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English Español Interview with Circle K Norway: "It's difficult to develop a model for the EV industry"

What effect will electric vehicles have in traditional petrol stations? What is the best business model for EV chargers? We sat down with Håkon Stiksrud, Head of E-mobility at Circle K Europe, to learn how the global fuel retailer is using Norway as an experiment.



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Global fuel retailer Circle K sees Norway as the laboratory for electric vehicle (EV) charging. “Here we can understand how to become relevant to the EV driver and how to make a profitable business model out of it,” says Håkon Stiksrud, Head of E-mobility at Circle K Europe. EV penetration in Norway is quite unique – last year EVs made up 56% of all new car sales, up from 31% in 2018. In addition, Couche-Tard (Circle K) is the only global fuel retailer with operations in Norway. That is an advantage that they want to leverage to get ahead of the EV charging game. “That's the objective - to learn in Norway and bring the knowledge to other territories.”

What is the current status of your expansion into EV charging? 

We have just above 400 fast chargers on our sites in Norway. Around 100 of those are Circle K branded and operated. While the remaining 300 are with partners like Tesla, Ionity and Grønn Kontakt, a local charging company that was our first partner. When we stepped up our focus on EV charging a year and a half ago, we started with around 125 charge points at our sites. We have tripled the size of our charging network since then. The target is to have 500 before the summer.  

As you mentioned, Circle K currently has the two models in its network (company operated chargers and others operated by partners). Going forward do you see one clear model?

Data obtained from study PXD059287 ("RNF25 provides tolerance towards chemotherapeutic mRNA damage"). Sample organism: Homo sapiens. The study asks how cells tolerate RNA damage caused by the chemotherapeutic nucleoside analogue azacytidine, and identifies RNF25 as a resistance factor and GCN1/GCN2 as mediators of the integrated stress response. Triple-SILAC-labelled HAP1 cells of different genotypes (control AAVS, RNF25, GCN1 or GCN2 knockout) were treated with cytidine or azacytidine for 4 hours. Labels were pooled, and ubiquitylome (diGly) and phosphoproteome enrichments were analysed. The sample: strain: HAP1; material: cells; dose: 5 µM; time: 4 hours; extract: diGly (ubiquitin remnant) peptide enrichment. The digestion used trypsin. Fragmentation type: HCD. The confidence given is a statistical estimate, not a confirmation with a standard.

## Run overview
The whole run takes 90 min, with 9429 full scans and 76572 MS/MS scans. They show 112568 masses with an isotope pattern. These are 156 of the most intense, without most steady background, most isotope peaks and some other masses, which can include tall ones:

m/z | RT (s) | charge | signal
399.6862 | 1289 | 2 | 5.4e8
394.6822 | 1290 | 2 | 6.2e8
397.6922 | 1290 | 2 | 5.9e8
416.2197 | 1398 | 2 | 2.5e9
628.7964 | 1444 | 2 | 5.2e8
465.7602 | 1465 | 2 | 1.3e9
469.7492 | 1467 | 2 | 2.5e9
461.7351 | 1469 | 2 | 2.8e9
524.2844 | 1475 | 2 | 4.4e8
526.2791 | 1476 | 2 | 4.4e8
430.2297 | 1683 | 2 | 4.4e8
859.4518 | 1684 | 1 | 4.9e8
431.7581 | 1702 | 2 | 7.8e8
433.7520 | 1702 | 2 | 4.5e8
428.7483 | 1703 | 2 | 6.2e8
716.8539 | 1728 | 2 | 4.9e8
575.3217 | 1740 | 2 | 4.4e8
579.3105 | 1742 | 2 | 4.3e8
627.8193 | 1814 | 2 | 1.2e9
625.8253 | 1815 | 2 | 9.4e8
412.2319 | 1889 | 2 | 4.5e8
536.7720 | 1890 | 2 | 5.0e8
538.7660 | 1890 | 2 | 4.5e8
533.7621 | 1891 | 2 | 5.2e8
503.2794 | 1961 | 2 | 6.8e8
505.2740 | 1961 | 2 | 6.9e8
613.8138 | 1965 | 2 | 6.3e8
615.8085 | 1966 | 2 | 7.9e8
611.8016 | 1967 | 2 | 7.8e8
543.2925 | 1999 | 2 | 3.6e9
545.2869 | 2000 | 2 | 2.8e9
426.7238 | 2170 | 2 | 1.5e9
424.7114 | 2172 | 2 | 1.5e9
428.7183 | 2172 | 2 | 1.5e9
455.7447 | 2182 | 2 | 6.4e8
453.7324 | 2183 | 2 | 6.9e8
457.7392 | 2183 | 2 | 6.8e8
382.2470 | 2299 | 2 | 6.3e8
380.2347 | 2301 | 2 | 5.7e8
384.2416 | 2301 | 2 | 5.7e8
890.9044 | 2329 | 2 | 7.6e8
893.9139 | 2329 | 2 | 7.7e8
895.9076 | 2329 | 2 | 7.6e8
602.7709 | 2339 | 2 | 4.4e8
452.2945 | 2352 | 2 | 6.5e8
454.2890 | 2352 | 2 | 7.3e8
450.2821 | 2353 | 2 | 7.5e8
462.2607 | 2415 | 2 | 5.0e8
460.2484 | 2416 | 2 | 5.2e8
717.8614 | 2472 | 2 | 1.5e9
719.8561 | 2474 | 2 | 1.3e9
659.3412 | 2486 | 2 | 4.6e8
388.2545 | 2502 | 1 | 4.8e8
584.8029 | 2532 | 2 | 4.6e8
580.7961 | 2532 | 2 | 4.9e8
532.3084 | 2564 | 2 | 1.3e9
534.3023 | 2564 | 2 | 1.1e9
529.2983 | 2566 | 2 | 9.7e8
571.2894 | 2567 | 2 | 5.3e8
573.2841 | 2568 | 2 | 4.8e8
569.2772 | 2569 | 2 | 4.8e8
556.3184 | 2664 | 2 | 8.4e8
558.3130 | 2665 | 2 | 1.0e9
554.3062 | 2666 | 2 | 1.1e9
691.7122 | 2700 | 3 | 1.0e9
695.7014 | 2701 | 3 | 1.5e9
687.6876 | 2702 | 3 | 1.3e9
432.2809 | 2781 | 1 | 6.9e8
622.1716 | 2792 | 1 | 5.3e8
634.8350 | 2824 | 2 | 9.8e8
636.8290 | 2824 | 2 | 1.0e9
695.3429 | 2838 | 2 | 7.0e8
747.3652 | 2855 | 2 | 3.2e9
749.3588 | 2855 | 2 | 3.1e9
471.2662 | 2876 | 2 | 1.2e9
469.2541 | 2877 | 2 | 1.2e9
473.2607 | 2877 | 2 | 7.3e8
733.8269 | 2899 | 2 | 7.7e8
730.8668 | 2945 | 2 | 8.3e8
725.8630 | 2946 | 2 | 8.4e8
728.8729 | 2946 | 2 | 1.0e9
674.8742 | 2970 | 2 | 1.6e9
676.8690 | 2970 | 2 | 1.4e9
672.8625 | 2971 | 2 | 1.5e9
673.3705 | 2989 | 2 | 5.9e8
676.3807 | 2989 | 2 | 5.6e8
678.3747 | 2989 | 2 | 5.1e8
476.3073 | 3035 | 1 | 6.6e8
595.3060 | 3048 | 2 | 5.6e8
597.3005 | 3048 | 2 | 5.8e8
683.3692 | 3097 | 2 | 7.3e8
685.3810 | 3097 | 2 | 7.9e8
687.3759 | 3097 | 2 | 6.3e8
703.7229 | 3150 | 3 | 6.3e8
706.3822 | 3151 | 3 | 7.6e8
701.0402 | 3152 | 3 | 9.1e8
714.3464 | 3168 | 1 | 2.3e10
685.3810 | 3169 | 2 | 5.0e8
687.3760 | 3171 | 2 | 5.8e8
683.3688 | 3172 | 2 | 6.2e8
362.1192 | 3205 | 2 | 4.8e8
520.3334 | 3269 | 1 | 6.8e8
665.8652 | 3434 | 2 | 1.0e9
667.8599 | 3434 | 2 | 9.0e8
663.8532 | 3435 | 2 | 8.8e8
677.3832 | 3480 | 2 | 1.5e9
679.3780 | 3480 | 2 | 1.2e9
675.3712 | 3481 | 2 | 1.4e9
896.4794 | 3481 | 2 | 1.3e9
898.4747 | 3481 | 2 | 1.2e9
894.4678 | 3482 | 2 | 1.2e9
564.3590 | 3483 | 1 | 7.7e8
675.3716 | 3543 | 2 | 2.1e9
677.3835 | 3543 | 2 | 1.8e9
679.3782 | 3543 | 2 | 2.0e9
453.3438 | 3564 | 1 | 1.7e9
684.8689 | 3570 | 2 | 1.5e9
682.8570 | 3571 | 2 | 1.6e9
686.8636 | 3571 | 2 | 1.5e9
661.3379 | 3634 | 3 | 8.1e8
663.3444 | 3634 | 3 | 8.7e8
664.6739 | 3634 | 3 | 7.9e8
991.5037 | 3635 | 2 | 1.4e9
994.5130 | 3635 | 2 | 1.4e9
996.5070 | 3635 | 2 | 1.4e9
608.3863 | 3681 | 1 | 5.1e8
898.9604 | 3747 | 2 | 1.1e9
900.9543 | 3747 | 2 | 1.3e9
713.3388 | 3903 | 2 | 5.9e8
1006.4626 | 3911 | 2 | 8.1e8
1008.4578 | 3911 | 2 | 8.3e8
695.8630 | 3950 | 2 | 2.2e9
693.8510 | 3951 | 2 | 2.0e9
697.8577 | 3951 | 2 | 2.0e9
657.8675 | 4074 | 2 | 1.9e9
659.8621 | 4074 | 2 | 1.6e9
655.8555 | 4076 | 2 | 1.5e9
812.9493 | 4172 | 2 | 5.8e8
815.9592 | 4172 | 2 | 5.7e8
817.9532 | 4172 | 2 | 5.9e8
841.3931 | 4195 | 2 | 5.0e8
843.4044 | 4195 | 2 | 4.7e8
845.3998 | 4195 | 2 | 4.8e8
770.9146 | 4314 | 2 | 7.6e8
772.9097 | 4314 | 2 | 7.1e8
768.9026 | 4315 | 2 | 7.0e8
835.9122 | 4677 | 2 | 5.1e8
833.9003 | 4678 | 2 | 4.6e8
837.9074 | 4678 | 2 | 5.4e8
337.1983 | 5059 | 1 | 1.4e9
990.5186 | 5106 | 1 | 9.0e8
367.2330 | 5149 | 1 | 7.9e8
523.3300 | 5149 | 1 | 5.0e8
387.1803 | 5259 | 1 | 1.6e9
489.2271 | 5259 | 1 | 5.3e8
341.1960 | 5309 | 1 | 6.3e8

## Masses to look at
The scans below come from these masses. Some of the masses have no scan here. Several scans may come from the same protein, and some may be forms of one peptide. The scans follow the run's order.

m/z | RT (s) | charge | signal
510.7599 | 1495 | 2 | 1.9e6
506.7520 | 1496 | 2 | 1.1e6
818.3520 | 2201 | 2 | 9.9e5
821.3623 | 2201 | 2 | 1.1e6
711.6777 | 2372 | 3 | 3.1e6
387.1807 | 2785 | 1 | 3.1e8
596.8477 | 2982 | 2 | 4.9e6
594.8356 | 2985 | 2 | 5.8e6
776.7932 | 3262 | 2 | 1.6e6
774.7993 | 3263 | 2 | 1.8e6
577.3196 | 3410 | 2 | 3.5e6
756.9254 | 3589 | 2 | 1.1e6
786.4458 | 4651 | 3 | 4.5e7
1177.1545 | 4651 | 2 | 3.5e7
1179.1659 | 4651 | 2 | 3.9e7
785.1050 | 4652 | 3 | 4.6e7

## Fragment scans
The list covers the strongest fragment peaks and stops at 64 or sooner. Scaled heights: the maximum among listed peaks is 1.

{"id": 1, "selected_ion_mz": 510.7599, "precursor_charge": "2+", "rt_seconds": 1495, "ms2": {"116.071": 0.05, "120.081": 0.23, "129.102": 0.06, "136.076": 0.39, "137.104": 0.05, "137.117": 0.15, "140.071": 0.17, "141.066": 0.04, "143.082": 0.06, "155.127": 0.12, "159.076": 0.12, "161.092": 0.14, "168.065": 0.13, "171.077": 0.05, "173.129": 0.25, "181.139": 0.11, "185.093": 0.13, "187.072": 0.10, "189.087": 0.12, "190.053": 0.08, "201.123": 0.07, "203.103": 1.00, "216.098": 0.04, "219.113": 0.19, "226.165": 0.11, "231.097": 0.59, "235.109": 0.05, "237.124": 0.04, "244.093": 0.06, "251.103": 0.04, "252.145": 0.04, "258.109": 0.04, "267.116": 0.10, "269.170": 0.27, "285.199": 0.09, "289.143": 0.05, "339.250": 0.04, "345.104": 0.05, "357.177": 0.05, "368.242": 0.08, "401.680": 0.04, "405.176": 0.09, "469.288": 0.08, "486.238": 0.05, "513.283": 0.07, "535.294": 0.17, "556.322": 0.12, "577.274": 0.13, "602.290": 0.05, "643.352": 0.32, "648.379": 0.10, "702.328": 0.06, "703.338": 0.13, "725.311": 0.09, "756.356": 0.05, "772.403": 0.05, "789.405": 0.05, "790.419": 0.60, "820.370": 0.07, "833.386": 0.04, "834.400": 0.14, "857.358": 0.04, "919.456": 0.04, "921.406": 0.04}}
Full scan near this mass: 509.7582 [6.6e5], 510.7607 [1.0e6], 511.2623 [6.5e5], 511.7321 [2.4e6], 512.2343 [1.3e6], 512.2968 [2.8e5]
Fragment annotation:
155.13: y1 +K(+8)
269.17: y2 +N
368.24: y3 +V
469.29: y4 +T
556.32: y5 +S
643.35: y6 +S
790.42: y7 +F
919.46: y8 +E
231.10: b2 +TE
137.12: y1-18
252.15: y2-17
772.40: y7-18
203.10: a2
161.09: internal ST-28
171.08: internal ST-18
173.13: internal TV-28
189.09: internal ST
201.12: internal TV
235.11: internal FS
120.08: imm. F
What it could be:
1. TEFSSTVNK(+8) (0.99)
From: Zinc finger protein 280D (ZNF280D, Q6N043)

This is a question we are asking ourselves and that we would like to answer through our Norwegian experience. The answer is not clear yet. There are advantages and disadvantages to both systems. Strategically, it is a benefit to be present in the larger part of the value chain. Charging also needs to fit in with the rest of the company structure. But right now we are working with both models to figure out which is one is more beneficial. 

Norway is a very progressive country when it comes to the transition to a greener society. However, did you meet any resistance from your own franchises when you came up with this model? 

The reception has been overwhelmingly positive from our store operators because, when you reach the level of penetration we have in Norway with EVs, this can be a major traffic driver and it is also a competitive advantage – being out there before our competition. We are capturing EV drivers that could instead go to other places. Store operators are happy as it improves store traffic. 

Rapid chargers require a large cost of installation and one of the key issues is getting that investment back. From Circle K’s perspective, how do you see this issue?

It is difficult to develop a model for this industry. The reason is that it is a new sector, we don't know the customer price sensitivity and we don't have a detailed understanding of the costs (the development of electricity prices, for example). It is highly variable between countries and even regions within countries. It will probably develop when the usage of the grid goes up. We think it is going to be profitable but how much - that's difficult to tell. 

The same way we see regular and renewable liquid fuel at the pump station in Europe, will we also see “green electricity chargers” and “regular electricity chargers”?

I strongly believe that is should be green electricity always. We are moving to electricity for a bigger reason - the environment and reducing the effect of climate change. Most consumers in Norway are concerned that the electricity should be green. In other markets where prices may have more disparity it could be different.